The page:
“President Robert Mugabe chikwambo uye achamhanya….Ndawona Mugabe achigeza, tauro muchiuno, sipo muhapwa uye ndebvu hwapepe … Pamberi ne M.D.C. Pasi nechihurumende chembavha chinosunga vanhu vasina mhosva chichitora zvinhu zvavo…” literally meaning “President Robert Mugabe is a goblin and will run … I saw Mugabe bathing, towel on waist, soap under his armpits and big beard …  Forward with M.D.C., Down with bad Government of thieves which arrest innocent people and taking away their property”.”

 

 

            Section 33 of the Criminal Law Code provides:

33 UNDERMINING AUTHORITY OF OR INSULTING PRESIDENT:

“In this section –

“publicly”, in relation to making a statement, means –

  1. making the statement in a public place or any place to which the public or any section of the public have access;
  2. publishing it in any printed electronic medium for reception by the public;

“statement” includes any act or gesture

(2) any person who publicly, unlawfully and intentionally –

(a) makes any statement about or concerning the President or any acting President with the knowledge or realising that there is a real risk or possibility that the statement is false and that it may –

(i)   engender feelings of hostility towards, or

(ii) cause hatred, contempt or ridicule of; the President or any acting President, whether in person or in respect of the President’s Office.

  1.  Makes any abusive, indecent or obscene statement about or concerning the President or an acting President, whether in respect of the President personally or the President’s Office;

shall be guilty of undermining the authority of or insulting the President and liable to a fine not exceeding level six or imprisonment for a period not exceeding one year or both.”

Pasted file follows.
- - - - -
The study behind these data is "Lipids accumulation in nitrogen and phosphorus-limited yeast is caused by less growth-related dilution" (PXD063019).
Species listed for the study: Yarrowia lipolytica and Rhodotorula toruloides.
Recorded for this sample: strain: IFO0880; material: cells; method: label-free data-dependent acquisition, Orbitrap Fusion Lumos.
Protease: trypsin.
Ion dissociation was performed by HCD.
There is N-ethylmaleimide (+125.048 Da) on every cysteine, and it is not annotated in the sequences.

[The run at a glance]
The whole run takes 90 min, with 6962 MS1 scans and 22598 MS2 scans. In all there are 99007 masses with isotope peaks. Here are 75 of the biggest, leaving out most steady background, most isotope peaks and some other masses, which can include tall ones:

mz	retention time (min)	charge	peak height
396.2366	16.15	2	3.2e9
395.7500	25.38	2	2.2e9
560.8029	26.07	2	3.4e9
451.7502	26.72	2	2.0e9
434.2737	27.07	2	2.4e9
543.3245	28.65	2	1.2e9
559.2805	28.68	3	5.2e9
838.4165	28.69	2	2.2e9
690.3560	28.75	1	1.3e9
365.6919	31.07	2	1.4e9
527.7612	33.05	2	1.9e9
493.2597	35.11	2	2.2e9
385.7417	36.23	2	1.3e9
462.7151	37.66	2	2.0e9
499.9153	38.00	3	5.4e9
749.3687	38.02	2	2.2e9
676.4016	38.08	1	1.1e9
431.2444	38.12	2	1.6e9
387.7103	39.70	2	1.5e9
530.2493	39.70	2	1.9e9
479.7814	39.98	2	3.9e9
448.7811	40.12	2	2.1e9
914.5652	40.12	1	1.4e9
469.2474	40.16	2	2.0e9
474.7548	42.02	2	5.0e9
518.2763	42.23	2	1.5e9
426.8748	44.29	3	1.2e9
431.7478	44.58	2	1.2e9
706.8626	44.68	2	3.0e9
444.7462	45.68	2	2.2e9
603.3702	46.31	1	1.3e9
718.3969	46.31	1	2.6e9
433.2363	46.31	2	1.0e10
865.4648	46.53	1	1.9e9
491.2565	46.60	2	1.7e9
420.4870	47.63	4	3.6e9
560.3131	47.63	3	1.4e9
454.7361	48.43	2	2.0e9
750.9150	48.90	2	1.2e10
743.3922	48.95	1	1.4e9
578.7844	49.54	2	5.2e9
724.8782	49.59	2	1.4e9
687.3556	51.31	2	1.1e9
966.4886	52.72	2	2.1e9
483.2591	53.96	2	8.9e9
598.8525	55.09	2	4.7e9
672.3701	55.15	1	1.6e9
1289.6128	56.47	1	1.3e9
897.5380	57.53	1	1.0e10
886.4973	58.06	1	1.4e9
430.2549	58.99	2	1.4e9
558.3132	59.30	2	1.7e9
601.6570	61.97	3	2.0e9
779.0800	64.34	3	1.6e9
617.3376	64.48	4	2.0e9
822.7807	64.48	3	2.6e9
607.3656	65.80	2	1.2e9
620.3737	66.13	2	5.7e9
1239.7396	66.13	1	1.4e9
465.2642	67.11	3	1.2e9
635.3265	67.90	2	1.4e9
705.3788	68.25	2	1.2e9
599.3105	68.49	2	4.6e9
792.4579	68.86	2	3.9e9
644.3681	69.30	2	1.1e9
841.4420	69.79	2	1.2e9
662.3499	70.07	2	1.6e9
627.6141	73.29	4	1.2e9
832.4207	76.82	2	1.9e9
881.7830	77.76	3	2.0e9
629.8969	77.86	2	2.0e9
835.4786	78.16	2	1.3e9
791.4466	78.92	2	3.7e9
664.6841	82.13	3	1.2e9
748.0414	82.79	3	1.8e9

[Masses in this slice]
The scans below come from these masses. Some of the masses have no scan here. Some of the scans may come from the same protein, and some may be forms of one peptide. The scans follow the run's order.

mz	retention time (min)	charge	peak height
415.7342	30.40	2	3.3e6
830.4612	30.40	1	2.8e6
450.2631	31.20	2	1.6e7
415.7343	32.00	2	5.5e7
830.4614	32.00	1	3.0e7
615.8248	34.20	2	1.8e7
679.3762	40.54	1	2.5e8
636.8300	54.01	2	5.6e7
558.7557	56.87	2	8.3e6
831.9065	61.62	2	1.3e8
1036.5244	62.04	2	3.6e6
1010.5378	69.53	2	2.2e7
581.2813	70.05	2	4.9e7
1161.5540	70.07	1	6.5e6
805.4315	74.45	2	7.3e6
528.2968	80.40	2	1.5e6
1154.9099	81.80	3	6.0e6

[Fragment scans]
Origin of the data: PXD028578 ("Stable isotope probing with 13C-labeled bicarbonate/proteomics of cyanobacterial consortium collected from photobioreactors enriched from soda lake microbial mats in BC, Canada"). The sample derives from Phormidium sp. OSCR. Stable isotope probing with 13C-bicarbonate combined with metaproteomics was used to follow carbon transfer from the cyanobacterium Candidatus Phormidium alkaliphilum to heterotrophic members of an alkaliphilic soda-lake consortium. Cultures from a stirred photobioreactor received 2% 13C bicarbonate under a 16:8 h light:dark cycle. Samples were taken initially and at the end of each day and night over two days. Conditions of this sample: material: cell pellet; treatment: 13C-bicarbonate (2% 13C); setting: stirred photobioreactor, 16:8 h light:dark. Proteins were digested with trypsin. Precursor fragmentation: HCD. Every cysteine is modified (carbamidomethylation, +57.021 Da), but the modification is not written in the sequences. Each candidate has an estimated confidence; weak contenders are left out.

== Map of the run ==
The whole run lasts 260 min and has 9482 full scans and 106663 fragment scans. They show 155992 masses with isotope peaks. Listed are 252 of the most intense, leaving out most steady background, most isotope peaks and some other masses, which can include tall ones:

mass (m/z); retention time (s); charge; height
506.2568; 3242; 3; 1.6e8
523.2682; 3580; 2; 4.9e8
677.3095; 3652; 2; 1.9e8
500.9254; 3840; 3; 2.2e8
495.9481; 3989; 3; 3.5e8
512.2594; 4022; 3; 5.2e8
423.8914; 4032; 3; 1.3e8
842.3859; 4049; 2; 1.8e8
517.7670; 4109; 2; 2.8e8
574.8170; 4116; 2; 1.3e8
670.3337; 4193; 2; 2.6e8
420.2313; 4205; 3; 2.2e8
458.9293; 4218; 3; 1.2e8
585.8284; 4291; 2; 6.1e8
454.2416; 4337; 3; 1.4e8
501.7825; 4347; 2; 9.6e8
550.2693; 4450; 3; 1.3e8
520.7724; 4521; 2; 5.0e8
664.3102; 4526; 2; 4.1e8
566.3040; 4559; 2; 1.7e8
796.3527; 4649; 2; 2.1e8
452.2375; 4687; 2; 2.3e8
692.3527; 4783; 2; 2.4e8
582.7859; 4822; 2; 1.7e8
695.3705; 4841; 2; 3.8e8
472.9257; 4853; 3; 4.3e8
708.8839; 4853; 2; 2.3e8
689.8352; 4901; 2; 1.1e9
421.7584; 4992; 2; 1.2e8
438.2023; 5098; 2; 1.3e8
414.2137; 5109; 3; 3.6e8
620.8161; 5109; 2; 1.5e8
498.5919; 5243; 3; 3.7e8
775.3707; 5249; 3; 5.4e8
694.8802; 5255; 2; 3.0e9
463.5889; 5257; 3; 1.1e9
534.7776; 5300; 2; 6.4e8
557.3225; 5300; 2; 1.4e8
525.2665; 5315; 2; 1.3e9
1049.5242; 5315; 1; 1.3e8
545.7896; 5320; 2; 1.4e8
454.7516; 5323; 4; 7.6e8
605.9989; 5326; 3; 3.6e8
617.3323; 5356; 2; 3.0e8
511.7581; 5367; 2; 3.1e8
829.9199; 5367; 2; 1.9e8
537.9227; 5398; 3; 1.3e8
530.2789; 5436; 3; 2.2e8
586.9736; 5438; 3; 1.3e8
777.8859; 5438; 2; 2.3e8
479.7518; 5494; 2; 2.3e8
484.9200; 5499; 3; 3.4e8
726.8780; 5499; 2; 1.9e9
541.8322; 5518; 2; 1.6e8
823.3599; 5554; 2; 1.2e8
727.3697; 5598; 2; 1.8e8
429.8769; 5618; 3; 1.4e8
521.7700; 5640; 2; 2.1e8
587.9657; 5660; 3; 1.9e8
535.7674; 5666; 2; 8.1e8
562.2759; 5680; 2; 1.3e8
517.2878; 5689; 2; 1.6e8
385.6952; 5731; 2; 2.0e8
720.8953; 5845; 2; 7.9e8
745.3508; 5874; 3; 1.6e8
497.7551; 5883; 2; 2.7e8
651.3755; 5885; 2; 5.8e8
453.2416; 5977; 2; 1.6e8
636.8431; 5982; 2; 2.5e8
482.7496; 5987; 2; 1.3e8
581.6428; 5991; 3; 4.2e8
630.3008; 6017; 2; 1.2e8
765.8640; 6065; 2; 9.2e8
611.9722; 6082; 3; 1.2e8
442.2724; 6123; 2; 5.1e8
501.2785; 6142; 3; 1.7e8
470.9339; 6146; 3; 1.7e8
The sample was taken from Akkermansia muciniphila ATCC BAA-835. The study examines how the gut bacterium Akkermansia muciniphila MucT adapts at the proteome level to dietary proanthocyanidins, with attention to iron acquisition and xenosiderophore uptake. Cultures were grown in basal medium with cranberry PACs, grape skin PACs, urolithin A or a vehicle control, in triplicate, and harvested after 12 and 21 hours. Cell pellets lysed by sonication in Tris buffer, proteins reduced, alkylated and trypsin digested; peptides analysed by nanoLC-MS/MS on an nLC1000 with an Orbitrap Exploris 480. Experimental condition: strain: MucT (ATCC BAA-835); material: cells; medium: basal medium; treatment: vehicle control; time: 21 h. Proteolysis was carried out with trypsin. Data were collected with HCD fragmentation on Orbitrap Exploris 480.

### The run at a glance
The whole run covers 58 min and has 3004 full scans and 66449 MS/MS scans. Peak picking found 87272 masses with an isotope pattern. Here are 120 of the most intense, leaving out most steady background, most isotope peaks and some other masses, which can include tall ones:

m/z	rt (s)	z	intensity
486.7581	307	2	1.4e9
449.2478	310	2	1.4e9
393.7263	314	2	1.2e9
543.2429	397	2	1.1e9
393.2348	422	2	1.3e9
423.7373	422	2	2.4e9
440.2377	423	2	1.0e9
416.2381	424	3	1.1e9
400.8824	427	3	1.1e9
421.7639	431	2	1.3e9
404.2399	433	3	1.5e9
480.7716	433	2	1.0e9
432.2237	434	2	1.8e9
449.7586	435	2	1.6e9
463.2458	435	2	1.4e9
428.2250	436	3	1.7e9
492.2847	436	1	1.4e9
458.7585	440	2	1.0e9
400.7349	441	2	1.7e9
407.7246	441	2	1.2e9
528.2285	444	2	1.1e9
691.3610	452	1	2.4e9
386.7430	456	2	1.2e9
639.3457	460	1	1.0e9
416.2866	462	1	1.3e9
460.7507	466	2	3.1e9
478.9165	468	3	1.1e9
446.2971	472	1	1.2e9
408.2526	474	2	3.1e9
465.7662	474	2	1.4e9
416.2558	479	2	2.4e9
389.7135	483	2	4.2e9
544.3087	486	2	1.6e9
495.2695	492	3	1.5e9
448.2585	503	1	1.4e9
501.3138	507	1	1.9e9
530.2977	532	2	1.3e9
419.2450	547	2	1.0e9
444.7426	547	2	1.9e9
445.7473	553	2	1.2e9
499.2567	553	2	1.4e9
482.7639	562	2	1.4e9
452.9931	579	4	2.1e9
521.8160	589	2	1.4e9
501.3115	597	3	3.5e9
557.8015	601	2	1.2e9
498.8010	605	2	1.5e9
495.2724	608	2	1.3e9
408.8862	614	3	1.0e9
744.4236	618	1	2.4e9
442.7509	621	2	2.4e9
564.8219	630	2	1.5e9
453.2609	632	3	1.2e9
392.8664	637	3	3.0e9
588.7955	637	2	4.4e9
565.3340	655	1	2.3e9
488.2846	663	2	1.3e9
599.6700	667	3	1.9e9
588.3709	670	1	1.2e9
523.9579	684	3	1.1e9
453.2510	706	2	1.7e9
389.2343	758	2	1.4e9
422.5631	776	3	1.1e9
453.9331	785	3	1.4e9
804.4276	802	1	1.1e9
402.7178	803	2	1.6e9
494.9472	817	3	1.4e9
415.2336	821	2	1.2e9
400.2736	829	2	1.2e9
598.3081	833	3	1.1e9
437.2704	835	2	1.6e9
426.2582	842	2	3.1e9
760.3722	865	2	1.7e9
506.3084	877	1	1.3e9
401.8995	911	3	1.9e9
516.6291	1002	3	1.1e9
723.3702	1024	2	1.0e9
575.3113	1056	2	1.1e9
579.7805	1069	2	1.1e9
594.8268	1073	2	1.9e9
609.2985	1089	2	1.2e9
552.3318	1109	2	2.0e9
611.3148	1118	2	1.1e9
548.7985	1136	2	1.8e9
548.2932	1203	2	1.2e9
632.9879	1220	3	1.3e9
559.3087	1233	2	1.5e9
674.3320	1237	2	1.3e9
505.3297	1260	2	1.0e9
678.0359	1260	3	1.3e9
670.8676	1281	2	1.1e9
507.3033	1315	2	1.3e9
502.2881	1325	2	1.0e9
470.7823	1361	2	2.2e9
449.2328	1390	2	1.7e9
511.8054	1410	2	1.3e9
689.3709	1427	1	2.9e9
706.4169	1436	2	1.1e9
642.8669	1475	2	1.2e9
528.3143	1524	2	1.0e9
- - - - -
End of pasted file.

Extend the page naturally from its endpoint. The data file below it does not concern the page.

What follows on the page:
The outline of the case for the prosecution from which the particulars of the charge were taken read as follows:

“(1)     The accused in this case is Douglas Togarasei Mwonzora, a male adult aged 41 years of Nyamubarwa Village, Chief Saunyama, Nyanga and is the Honourable Member of the House of Assembly from the Movement for Democratic Change (Tsvangirai faction) for Nyanga North Constituency.

 (2) The complainant is the State.

 (3) On 21st day of March 2009 between 1300 hours and 1700 hours and at Ruwangwe Growth Point, Nyanga, accused being a third guest speaker at a political gathering of the Movement for Democratic Change (Tsvangirai) Party made statements concerning the President of the Republic of Zimbabwe, His Excellency Robert Gabriel Mugabe well knowing that there is a real risk or possibility that those statements may engender feelings of hostility towards or cause hatred, contempt or ridicule of the President in person or his office.